The idea of the “Flip Trick” is essentially also emphasizing the reduction of the dog’s self-perceived dominance over others. According to a well established magazine called the Dog Owner’s Guide, when you want to tone down your dog’s dominance, you essentially after having been bitten, flip it over on its back and say “no” in a strong voice. This will effectively reduce the frequency of bites, as well as change the psychology of the dog.
This can be a very effective trick. However, it does have its drawbacks like any other form of dog training. It can cause the dog to become servile or excessively subservient. This is not a good thing. This should be avoided at all costs. If it even appears that the dog is not responding well to the training, then it should be ended immediately.
There are a wealth of other possibilities. Dog training comes down to what works best for the dog in question and the owner as well. Financial limitations can be frustrating, but bear in mind that there a plethora of options available to you. A muzzle can be bought for less than 5 dollars at the local pet shop. And also, books on dog owning can be bought for around 20 dollars or so at the local bookstore. It depends on what works best for you.
The time period is estimated to be between 5-8 weeks. That’s how long it’ll take for your puppy to adjust to the new rules and adjust his or her behavior. It’s a fairly simple process. Simply teach the same lesson over and over again, and eventually he’ll catch on. It should a positive, friendly, and repeatable command, or request that the dog needs to follow. If it’s anything but that, evaluate whether you’re making the right decision for your dog and the relationship you have with him. For indeed, it’s easy to become frustrated with a puppy. However, one needs to remain friendly, for that is the best way to deal with dogs.
Some of the signals that dogs send off when they’re adjusting their behavior are essential to look for. These signals include ears being pushed back, head between the paws, and looking up at the owner, rather than jumping up and trying to dominate. “Jumpers” are often puppies rather than adults, for as dogs get older, some will get arthritis, broken bones, etc. and won’t be able to leap up and greet their owners. This will not stop them from trying to bite you, however, if you don’t train them early. Dogs need to be taught human manners, rather than dog customs. This is one of the essential ingredients in a successful relationship between a man and his dog. Regardless of the extent of the biting, in its severity (how harsh a bite), its frequency (how often), or in its meaning, it’s important to deal with it in a preemptive and proactive fashion. Preemptive means you deal with it before it becomes an issue. Proactive means that you are actively seeking out solutions to the matter as soon you as you recognize it. And indeed, it can be helpful to work with the entire family when disciplining and changing the behavior of your dog. Encourage your entire family to say “no” to biting. Make sure your fellow residents know how to put the muzzle on the dog, and try doing this at home first before taking it to the dog park. This is essential to a successful preemptive action against the rebellious acts of the dog. Then, proactively seek out other solutions while addressing the biting with the muzzle. The muzzle should not be a permanent solution. It is a temporary one.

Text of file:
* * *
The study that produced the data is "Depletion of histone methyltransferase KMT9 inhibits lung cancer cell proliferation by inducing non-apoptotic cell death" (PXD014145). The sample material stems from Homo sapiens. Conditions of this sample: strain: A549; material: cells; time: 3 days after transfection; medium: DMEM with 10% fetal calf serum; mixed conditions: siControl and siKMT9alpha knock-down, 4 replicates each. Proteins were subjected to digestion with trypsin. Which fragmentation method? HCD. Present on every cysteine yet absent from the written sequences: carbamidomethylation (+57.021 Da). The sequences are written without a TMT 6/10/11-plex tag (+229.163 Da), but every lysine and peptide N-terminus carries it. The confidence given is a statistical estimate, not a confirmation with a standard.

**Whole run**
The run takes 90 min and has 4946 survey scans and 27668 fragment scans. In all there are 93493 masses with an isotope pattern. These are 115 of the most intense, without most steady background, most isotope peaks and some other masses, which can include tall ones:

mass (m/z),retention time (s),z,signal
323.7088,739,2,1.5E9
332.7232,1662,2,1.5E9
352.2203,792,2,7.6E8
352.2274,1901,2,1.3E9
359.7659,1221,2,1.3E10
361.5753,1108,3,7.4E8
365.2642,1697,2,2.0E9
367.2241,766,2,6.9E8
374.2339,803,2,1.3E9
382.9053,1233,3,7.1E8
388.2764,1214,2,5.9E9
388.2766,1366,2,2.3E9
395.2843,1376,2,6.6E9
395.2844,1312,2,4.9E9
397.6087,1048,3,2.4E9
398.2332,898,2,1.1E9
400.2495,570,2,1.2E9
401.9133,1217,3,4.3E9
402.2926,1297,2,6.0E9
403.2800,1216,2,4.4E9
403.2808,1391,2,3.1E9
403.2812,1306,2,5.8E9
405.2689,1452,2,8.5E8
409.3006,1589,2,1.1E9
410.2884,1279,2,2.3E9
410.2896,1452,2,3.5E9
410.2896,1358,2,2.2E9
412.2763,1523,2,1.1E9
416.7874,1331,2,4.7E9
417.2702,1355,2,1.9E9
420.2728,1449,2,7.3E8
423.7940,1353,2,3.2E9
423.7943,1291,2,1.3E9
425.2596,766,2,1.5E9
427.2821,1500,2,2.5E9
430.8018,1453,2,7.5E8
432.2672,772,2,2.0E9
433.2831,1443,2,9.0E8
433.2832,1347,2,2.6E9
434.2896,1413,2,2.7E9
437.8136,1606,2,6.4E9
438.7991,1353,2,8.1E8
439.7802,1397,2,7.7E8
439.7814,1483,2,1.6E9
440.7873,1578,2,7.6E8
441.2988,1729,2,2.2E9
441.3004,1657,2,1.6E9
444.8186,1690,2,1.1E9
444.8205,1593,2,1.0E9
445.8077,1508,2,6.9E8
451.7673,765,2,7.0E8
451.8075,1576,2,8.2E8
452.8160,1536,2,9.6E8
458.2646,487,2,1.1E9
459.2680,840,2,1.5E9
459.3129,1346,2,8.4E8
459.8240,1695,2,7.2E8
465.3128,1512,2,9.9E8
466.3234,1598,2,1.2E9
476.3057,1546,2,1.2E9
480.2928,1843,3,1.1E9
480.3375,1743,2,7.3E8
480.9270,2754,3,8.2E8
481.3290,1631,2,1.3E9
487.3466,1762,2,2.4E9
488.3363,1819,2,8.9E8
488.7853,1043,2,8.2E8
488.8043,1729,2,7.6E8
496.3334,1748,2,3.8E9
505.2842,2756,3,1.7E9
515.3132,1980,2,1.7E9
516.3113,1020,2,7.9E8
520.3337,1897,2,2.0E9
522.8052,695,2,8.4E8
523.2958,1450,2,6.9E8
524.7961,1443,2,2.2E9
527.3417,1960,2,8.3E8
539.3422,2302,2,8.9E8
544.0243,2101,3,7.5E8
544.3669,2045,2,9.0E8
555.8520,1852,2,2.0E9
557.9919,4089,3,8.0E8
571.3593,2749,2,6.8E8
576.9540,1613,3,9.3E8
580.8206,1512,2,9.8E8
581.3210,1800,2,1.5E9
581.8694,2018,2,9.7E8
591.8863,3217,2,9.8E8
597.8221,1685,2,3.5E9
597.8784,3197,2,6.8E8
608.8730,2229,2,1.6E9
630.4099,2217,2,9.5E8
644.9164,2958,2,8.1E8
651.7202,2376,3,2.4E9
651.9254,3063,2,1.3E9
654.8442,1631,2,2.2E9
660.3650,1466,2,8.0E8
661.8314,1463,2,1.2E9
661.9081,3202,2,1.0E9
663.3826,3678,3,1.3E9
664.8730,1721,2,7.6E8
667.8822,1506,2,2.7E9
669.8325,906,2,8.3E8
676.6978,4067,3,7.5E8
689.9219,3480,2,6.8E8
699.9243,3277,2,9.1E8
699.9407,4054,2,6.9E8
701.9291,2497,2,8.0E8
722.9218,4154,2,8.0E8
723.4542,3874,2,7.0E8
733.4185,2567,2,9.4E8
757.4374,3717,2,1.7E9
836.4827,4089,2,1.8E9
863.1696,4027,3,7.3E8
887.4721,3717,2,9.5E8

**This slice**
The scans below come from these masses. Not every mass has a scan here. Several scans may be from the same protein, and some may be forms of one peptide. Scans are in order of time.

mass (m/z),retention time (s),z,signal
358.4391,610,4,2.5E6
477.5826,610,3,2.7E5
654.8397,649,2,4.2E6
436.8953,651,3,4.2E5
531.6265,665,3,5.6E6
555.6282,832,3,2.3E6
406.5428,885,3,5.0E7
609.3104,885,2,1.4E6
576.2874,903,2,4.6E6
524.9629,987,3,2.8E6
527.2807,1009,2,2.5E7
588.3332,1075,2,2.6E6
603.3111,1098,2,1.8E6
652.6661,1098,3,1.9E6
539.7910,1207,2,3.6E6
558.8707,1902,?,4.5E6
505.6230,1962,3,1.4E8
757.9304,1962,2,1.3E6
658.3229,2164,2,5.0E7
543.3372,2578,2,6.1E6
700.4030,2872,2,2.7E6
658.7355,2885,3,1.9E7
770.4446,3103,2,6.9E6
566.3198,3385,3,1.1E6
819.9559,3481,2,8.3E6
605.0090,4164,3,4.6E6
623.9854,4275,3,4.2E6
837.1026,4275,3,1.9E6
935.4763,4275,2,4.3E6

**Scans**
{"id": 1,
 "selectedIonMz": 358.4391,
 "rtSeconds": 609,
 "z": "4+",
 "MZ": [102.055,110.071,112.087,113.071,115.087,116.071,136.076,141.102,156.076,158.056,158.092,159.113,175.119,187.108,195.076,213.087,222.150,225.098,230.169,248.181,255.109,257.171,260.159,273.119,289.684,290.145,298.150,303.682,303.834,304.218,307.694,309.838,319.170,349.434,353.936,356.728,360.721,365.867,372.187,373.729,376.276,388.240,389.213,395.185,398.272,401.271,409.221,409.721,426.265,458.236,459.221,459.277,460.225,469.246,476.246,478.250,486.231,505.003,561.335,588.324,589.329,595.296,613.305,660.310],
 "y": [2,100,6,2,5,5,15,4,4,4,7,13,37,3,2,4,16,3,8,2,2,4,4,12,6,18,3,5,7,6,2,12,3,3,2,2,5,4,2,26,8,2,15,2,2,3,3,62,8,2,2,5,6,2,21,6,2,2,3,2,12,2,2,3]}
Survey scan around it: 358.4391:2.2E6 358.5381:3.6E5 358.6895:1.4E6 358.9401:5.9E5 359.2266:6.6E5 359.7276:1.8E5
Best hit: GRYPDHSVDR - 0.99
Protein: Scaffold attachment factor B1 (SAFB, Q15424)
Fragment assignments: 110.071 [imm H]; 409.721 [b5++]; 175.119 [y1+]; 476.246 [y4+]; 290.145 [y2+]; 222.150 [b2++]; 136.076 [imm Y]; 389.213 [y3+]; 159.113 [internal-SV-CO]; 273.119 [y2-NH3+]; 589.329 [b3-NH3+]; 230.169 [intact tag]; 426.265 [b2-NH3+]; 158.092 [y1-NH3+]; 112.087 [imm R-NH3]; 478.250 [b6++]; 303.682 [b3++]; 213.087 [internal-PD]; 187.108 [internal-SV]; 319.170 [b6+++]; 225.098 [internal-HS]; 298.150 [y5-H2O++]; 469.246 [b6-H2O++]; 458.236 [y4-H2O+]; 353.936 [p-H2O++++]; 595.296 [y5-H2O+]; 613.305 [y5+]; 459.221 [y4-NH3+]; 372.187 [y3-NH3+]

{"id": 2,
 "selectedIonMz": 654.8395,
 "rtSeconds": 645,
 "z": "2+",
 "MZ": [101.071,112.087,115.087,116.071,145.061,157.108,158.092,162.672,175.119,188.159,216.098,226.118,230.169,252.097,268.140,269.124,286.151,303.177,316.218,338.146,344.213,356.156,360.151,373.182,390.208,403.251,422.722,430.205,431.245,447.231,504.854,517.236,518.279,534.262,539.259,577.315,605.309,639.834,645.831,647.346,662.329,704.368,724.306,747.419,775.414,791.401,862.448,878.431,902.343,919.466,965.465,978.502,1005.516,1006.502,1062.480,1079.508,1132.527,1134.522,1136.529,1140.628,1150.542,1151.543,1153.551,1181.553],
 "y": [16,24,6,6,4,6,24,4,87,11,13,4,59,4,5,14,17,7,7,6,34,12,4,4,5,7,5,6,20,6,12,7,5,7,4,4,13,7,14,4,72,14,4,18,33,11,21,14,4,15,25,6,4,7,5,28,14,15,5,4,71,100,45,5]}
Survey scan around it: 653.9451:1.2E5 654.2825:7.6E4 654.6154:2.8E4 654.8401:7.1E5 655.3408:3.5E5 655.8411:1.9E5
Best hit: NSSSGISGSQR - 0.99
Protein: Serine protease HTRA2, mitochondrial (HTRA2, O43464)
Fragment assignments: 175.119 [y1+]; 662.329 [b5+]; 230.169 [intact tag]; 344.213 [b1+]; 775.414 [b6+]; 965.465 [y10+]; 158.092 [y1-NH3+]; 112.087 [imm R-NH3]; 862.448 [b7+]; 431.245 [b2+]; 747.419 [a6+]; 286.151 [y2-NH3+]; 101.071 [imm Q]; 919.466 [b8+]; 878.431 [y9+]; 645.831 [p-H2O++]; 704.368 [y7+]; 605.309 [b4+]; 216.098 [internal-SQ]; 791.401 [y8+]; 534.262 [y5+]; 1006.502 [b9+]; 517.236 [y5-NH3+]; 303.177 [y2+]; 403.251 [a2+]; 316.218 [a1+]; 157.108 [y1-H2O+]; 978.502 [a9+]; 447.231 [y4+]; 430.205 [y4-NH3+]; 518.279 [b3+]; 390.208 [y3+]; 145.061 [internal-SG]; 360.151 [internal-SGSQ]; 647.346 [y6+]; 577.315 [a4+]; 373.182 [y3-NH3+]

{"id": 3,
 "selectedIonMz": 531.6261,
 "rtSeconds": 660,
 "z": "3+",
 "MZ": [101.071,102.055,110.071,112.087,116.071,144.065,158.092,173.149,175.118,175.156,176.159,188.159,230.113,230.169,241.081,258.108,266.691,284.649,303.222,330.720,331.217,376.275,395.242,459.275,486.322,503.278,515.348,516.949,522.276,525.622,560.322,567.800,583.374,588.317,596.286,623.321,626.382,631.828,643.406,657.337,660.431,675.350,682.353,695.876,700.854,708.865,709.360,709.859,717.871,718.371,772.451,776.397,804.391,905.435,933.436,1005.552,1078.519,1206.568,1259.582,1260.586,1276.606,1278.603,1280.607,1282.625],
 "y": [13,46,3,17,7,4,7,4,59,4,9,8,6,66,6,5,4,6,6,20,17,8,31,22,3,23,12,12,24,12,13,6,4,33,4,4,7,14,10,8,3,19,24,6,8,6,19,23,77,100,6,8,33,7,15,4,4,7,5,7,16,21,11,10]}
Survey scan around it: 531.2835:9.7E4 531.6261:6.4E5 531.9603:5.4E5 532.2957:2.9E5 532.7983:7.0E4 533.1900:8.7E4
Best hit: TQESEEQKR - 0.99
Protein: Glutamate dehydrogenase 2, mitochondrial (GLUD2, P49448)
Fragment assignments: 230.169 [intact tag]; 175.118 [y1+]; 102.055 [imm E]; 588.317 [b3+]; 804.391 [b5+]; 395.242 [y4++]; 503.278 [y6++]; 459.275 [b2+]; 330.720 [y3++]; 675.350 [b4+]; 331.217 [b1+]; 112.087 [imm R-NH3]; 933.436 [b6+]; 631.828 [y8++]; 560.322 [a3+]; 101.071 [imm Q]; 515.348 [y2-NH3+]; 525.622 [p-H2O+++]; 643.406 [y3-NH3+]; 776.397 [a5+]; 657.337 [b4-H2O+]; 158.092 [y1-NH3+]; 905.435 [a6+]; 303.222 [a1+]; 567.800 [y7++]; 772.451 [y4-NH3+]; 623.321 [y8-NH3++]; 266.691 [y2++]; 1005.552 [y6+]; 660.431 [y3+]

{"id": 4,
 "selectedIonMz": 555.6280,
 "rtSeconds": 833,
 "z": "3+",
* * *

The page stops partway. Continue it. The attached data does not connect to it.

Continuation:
Muzzles are effective, but are naturally uncomfortable for a dog. This is mostly because of the fact that the dog uses its nose very frequently, and may find it difficult to smell with the muzzle attached to its mouth. Thus, make sure to have the entire family try on the muzzle, and make sure that everyone knows how to use it. Also, it’s important to note that just because the muzzle is attached doesn’t mean the dog can’t scratch with its nails, and this can be particularly harmful for younger students or offspring. These are just a few of the choices available to you. Choose what’s most effective, and remember: preemption and proactive actions are essential.